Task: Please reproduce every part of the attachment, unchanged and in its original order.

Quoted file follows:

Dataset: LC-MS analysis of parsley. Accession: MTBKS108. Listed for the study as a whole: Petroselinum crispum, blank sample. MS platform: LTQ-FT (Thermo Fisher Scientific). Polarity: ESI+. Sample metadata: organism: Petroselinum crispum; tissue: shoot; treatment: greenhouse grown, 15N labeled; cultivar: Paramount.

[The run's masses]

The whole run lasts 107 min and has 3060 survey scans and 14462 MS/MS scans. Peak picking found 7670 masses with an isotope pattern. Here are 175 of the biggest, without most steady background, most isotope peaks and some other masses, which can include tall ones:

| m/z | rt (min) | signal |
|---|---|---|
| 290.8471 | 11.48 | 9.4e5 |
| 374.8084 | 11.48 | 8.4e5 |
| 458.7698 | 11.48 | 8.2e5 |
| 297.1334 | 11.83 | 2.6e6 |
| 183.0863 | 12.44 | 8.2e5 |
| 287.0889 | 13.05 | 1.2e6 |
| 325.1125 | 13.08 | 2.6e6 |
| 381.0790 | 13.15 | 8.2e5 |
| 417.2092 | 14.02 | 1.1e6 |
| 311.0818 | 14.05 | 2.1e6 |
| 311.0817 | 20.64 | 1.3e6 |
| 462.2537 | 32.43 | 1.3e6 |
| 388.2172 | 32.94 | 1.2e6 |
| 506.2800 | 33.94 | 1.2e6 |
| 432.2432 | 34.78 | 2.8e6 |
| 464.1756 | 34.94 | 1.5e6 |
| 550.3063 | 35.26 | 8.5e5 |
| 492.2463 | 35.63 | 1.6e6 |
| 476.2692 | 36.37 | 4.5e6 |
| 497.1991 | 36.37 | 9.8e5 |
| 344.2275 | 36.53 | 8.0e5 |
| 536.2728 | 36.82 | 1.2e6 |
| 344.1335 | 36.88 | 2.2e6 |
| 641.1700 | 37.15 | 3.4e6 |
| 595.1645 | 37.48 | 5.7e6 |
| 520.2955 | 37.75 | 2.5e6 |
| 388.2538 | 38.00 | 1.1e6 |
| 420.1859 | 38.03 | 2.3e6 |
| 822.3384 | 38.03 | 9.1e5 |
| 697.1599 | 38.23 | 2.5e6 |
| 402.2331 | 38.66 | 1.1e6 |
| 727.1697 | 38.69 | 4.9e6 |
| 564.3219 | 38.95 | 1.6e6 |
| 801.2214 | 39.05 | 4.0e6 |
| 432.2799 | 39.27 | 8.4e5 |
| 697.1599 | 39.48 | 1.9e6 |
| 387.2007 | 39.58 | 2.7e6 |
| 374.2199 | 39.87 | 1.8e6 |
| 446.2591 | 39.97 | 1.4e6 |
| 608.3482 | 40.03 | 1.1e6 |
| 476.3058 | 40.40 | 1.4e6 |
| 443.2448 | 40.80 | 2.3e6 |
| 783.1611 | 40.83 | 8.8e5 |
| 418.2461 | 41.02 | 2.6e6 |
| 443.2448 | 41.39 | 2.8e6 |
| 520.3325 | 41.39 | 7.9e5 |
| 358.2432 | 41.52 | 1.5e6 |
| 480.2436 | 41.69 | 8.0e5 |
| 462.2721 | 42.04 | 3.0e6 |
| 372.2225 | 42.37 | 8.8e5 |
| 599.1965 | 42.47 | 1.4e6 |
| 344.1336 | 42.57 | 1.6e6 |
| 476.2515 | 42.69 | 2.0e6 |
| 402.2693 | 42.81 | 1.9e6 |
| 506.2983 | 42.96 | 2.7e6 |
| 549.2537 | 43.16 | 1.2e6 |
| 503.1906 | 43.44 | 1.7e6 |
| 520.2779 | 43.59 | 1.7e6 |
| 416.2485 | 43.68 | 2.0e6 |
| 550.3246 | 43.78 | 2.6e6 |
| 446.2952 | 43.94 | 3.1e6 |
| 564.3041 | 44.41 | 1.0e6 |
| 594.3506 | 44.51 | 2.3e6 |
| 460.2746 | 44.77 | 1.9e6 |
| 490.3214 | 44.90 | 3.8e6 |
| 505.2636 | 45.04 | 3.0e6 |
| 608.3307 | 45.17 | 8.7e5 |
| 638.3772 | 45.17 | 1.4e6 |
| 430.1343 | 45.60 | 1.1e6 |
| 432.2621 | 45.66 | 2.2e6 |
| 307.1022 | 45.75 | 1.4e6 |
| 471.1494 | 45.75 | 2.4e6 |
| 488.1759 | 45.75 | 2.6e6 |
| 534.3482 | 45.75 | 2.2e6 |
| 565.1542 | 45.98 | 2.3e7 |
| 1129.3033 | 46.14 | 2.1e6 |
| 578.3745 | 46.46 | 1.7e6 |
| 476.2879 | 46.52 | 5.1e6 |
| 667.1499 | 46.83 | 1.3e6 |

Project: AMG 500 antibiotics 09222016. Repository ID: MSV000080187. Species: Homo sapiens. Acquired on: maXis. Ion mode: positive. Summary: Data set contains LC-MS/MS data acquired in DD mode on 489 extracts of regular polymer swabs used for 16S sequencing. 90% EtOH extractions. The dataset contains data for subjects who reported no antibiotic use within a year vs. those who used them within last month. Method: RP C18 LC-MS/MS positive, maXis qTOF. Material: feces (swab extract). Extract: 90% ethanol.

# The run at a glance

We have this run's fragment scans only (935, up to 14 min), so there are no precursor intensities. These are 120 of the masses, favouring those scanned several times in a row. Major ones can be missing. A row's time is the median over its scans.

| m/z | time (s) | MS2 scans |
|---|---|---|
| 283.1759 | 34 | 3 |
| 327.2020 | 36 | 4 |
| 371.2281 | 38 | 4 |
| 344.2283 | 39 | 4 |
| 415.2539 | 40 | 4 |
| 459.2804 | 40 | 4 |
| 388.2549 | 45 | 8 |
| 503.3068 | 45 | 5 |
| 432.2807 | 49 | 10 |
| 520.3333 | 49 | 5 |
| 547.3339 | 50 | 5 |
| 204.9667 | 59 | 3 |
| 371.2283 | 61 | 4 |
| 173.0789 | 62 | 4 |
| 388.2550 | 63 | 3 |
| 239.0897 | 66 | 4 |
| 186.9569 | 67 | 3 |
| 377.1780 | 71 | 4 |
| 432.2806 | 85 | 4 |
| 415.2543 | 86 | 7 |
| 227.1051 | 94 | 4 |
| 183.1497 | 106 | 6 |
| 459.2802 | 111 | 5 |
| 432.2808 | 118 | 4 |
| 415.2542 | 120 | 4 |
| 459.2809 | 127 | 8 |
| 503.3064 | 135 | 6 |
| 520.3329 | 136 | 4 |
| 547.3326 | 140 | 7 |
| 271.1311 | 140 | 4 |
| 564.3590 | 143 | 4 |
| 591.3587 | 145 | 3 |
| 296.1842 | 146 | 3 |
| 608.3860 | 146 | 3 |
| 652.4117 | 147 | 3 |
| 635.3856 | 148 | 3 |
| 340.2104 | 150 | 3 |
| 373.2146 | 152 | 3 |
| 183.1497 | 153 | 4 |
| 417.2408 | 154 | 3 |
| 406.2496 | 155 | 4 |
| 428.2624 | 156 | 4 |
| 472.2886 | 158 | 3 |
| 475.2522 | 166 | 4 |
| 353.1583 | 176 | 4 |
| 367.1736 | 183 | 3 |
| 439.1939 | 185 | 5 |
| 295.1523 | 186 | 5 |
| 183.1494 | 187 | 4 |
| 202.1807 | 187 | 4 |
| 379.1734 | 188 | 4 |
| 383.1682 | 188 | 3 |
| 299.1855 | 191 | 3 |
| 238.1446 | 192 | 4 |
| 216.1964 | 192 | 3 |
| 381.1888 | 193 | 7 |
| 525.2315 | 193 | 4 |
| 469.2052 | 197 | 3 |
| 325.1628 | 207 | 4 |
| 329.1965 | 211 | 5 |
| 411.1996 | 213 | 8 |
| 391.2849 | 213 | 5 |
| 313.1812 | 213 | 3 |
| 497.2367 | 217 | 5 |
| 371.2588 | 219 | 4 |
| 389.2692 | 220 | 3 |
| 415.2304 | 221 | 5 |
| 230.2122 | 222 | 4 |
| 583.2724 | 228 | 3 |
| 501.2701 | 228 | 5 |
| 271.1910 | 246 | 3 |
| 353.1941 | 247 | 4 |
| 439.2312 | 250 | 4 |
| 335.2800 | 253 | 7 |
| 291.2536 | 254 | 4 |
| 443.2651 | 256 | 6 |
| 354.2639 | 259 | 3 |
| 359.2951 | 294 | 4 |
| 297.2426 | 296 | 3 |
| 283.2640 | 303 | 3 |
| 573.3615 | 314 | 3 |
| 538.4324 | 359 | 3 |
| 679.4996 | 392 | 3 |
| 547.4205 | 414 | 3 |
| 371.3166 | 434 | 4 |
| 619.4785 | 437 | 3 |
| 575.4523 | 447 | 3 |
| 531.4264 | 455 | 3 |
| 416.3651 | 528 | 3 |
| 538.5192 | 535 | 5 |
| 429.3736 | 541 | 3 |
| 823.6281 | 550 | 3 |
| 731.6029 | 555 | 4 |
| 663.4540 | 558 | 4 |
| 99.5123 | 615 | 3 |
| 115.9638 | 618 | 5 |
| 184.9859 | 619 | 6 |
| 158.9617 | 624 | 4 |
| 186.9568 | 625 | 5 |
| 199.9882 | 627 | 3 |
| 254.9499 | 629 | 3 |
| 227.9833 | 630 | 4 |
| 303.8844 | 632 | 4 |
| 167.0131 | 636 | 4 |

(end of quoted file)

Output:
Dataset: LC-MS analysis of parsley. Accession: MTBKS108. Listed for the study as a whole: Petroselinum crispum, blank sample. MS platform: LTQ-FT (Thermo Fisher Scientific). Polarity: ESI+. Sample metadata: organism: Petroselinum crispum; tissue: shoot; treatment: greenhouse grown, 15N labeled; cultivar: Paramount.

[The run's masses]

The whole run lasts 107 min and has 3060 survey scans and 14462 MS/MS scans. Peak picking found 7670 masses with an isotope pattern. Here are 175 of the biggest, without most steady background, most isotope peaks and some other masses, which can include tall ones:

| m/z | rt (min) | signal |
|---|---|---|
| 290.8471 | 11.48 | 9.4e5 |
| 374.8084 | 11.48 | 8.4e5 |
| 458.7698 | 11.48 | 8.2e5 |
| 297.1334 | 11.83 | 2.6e6 |
| 183.0863 | 12.44 | 8.2e5 |
| 287.0889 | 13.05 | 1.2e6 |
| 325.1125 | 13.08 | 2.6e6 |
| 381.0790 | 13.15 | 8.2e5 |
| 417.2092 | 14.02 | 1.1e6 |
| 311.0818 | 14.05 | 2.1e6 |
| 311.0817 | 20.64 | 1.3e6 |
| 462.2537 | 32.43 | 1.3e6 |
| 388.2172 | 32.94 | 1.2e6 |
| 506.2800 | 33.94 | 1.2e6 |
| 432.2432 | 34.78 | 2.8e6 |
| 464.1756 | 34.94 | 1.5e6 |
| 550.3063 | 35.26 | 8.5e5 |
| 492.2463 | 35.63 | 1.6e6 |
| 476.2692 | 36.37 | 4.5e6 |
| 497.1991 | 36.37 | 9.8e5 |
| 344.2275 | 36.53 | 8.0e5 |
| 536.2728 | 36.82 | 1.2e6 |
| 344.1335 | 36.88 | 2.2e6 |
| 641.1700 | 37.15 | 3.4e6 |
| 595.1645 | 37.48 | 5.7e6 |
| 520.2955 | 37.75 | 2.5e6 |
| 388.2538 | 38.00 | 1.1e6 |
| 420.1859 | 38.03 | 2.3e6 |
| 822.3384 | 38.03 | 9.1e5 |
| 697.1599 | 38.23 | 2.5e6 |
| 402.2331 | 38.66 | 1.1e6 |
| 727.1697 | 38.69 | 4.9e6 |
| 564.3219 | 38.95 | 1.6e6 |
| 801.2214 | 39.05 | 4.0e6 |
| 432.2799 | 39.27 | 8.4e5 |
| 697.1599 | 39.48 | 1.9e6 |
| 387.2007 | 39.58 | 2.7e6 |
| 374.2199 | 39.87 | 1.8e6 |
| 446.2591 | 39.97 | 1.4e6 |
| 608.3482 | 40.03 | 1.1e6 |
| 476.3058 | 40.40 | 1.4e6 |
| 443.2448 | 40.80 | 2.3e6 |
| 783.1611 | 40.83 | 8.8e5 |
| 418.2461 | 41.02 | 2.6e6 |
| 443.2448 | 41.39 | 2.8e6 |
| 520.3325 | 41.39 | 7.9e5 |
| 358.2432 | 41.52 | 1.5e6 |
| 480.2436 | 41.69 | 8.0e5 |
| 462.2721 | 42.04 | 3.0e6 |
| 372.2225 | 42.37 | 8.8e5 |
| 599.1965 | 42.47 | 1.4e6 |
| 344.1336 | 42.57 | 1.6e6 |
| 476.2515 | 42.69 | 2.0e6 |
| 402.2693 | 42.81 | 1.9e6 |
| 506.2983 | 42.96 | 2.7e6 |
| 549.2537 | 43.16 | 1.2e6 |
| 503.1906 | 43.44 | 1.7e6 |
| 520.2779 | 43.59 | 1.7e6 |
| 416.2485 | 43.68 | 2.0e6 |
| 550.3246 | 43.78 | 2.6e6 |
| 446.2952 | 43.94 | 3.1e6 |
| 564.3041 | 44.41 | 1.0e6 |
| 594.3506 | 44.51 | 2.3e6 |
| 460.2746 | 44.77 | 1.9e6 |
| 490.3214 | 44.90 | 3.8e6 |
| 505.2636 | 45.04 | 3.0e6 |
| 608.3307 | 45.17 | 8.7e5 |
| 638.3772 | 45.17 | 1.4e6 |
| 430.1343 | 45.60 | 1.1e6 |
| 432.2621 | 45.66 | 2.2e6 |
| 307.1022 | 45.75 | 1.4e6 |
| 471.1494 | 45.75 | 2.4e6 |
| 488.1759 | 45.75 | 2.6e6 |
| 534.3482 | 45.75 | 2.2e6 |
| 565.1542 | 45.98 | 2.3e7 |
| 1129.3033 | 46.14 | 2.1e6 |
| 578.3745 | 46.46 | 1.7e6 |
| 476.2879 | 46.52 | 5.1e6 |
| 667.1499 | 46.83 | 1.3e6 |

Project: AMG 500 antibiotics 09222016. Repository ID: MSV000080187. Species: Homo sapiens. Acquired on: maXis. Ion mode: positive. Summary: Data set contains LC-MS/MS data acquired in DD mode on 489 extracts of regular polymer swabs used for 16S sequencing. 90% EtOH extractions. The dataset contains data for subjects who reported no antibiotic use within a year vs. those who used them within last month. Method: RP C18 LC-MS/MS positive, maXis qTOF. Material: feces (swab extract). Extract: 90% ethanol.

# The run at a glance

We have this run's fragment scans only (935, up to 14 min), so there are no precursor intensities. These are 120 of the masses, favouring those scanned several times in a row. Major ones can be missing. A row's time is the median over its scans.

| m/z | time (s) | MS2 scans |
|---|---|---|
| 283.1759 | 34 | 3 |
| 327.2020 | 36 | 4 |
| 371.2281 | 38 | 4 |
| 344.2283 | 39 | 4 |
| 415.2539 | 40 | 4 |
| 459.2804 | 40 | 4 |
| 388.2549 | 45 | 8 |
| 503.3068 | 45 | 5 |
| 432.2807 | 49 | 10 |
| 520.3333 | 49 | 5 |
| 547.3339 | 50 | 5 |
| 204.9667 | 59 | 3 |
| 371.2283 | 61 | 4 |
| 173.0789 | 62 | 4 |
| 388.2550 | 63 | 3 |
| 239.0897 | 66 | 4 |
| 186.9569 | 67 | 3 |
| 377.1780 | 71 | 4 |
| 432.2806 | 85 | 4 |
| 415.2543 | 86 | 7 |
| 227.1051 | 94 | 4 |
| 183.1497 | 106 | 6 |
| 459.2802 | 111 | 5 |
| 432.2808 | 118 | 4 |
| 415.2542 | 120 | 4 |
| 459.2809 | 127 | 8 |
| 503.3064 | 135 | 6 |
| 520.3329 | 136 | 4 |
| 547.3326 | 140 | 7 |
| 271.1311 | 140 | 4 |
| 564.3590 | 143 | 4 |
| 591.3587 | 145 | 3 |
| 296.1842 | 146 | 3 |
| 608.3860 | 146 | 3 |
| 652.4117 | 147 | 3 |
| 635.3856 | 148 | 3 |
| 340.2104 | 150 | 3 |
| 373.2146 | 152 | 3 |
| 183.1497 | 153 | 4 |
| 417.2408 | 154 | 3 |
| 406.2496 | 155 | 4 |
| 428.2624 | 156 | 4 |
| 472.2886 | 158 | 3 |
| 475.2522 | 166 | 4 |
| 353.1583 | 176 | 4 |
| 367.1736 | 183 | 3 |
| 439.1939 | 185 | 5 |
| 295.1523 | 186 | 5 |
| 183.1494 | 187 | 4 |
| 202.1807 | 187 | 4 |
| 379.1734 | 188 | 4 |
| 383.1682 | 188 | 3 |
| 299.1855 | 191 | 3 |
| 238.1446 | 192 | 4 |
| 216.1964 | 192 | 3 |
| 381.1888 | 193 | 7 |
| 525.2315 | 193 | 4 |
| 469.2052 | 197 | 3 |
| 325.1628 | 207 | 4 |
| 329.1965 | 211 | 5 |
| 411.1996 | 213 | 8 |
| 391.2849 | 213 | 5 |
| 313.1812 | 213 | 3 |
| 497.2367 | 217 | 5 |
| 371.2588 | 219 | 4 |
| 389.2692 | 220 | 3 |
| 415.2304 | 221 | 5 |
| 230.2122 | 222 | 4 |
| 583.2724 | 228 | 3 |
| 501.2701 | 228 | 5 |
| 271.1910 | 246 | 3 |
| 353.1941 | 247 | 4 |
| 439.2312 | 250 | 4 |
| 335.2800 | 253 | 7 |
| 291.2536 | 254 | 4 |
| 443.2651 | 256 | 6 |
| 354.2639 | 259 | 3 |
| 359.2951 | 294 | 4 |
| 297.2426 | 296 | 3 |
| 283.2640 | 303 | 3 |
| 573.3615 | 314 | 3 |
| 538.4324 | 359 | 3 |
| 679.4996 | 392 | 3 |
| 547.4205 | 414 | 3 |
| 371.3166 | 434 | 4 |
| 619.4785 | 437 | 3 |
| 575.4523 | 447 | 3 |
| 531.4264 | 455 | 3 |
| 416.3651 | 528 | 3 |
| 538.5192 | 535 | 5 |
| 429.3736 | 541 | 3 |
| 823.6281 | 550 | 3 |
| 731.6029 | 555 | 4 |
| 663.4540 | 558 | 4 |
| 99.5123 | 615 | 3 |
| 115.9638 | 618 | 5 |
| 184.9859 | 619 | 6 |
| 158.9617 | 624 | 4 |
| 186.9568 | 625 | 5 |
| 199.9882 | 627 | 3 |
| 254.9499 | 629 | 3 |
| 227.9833 | 630 | 4 |
| 303.8844 | 632 | 4 |
| 167.0131 | 636 | 4 |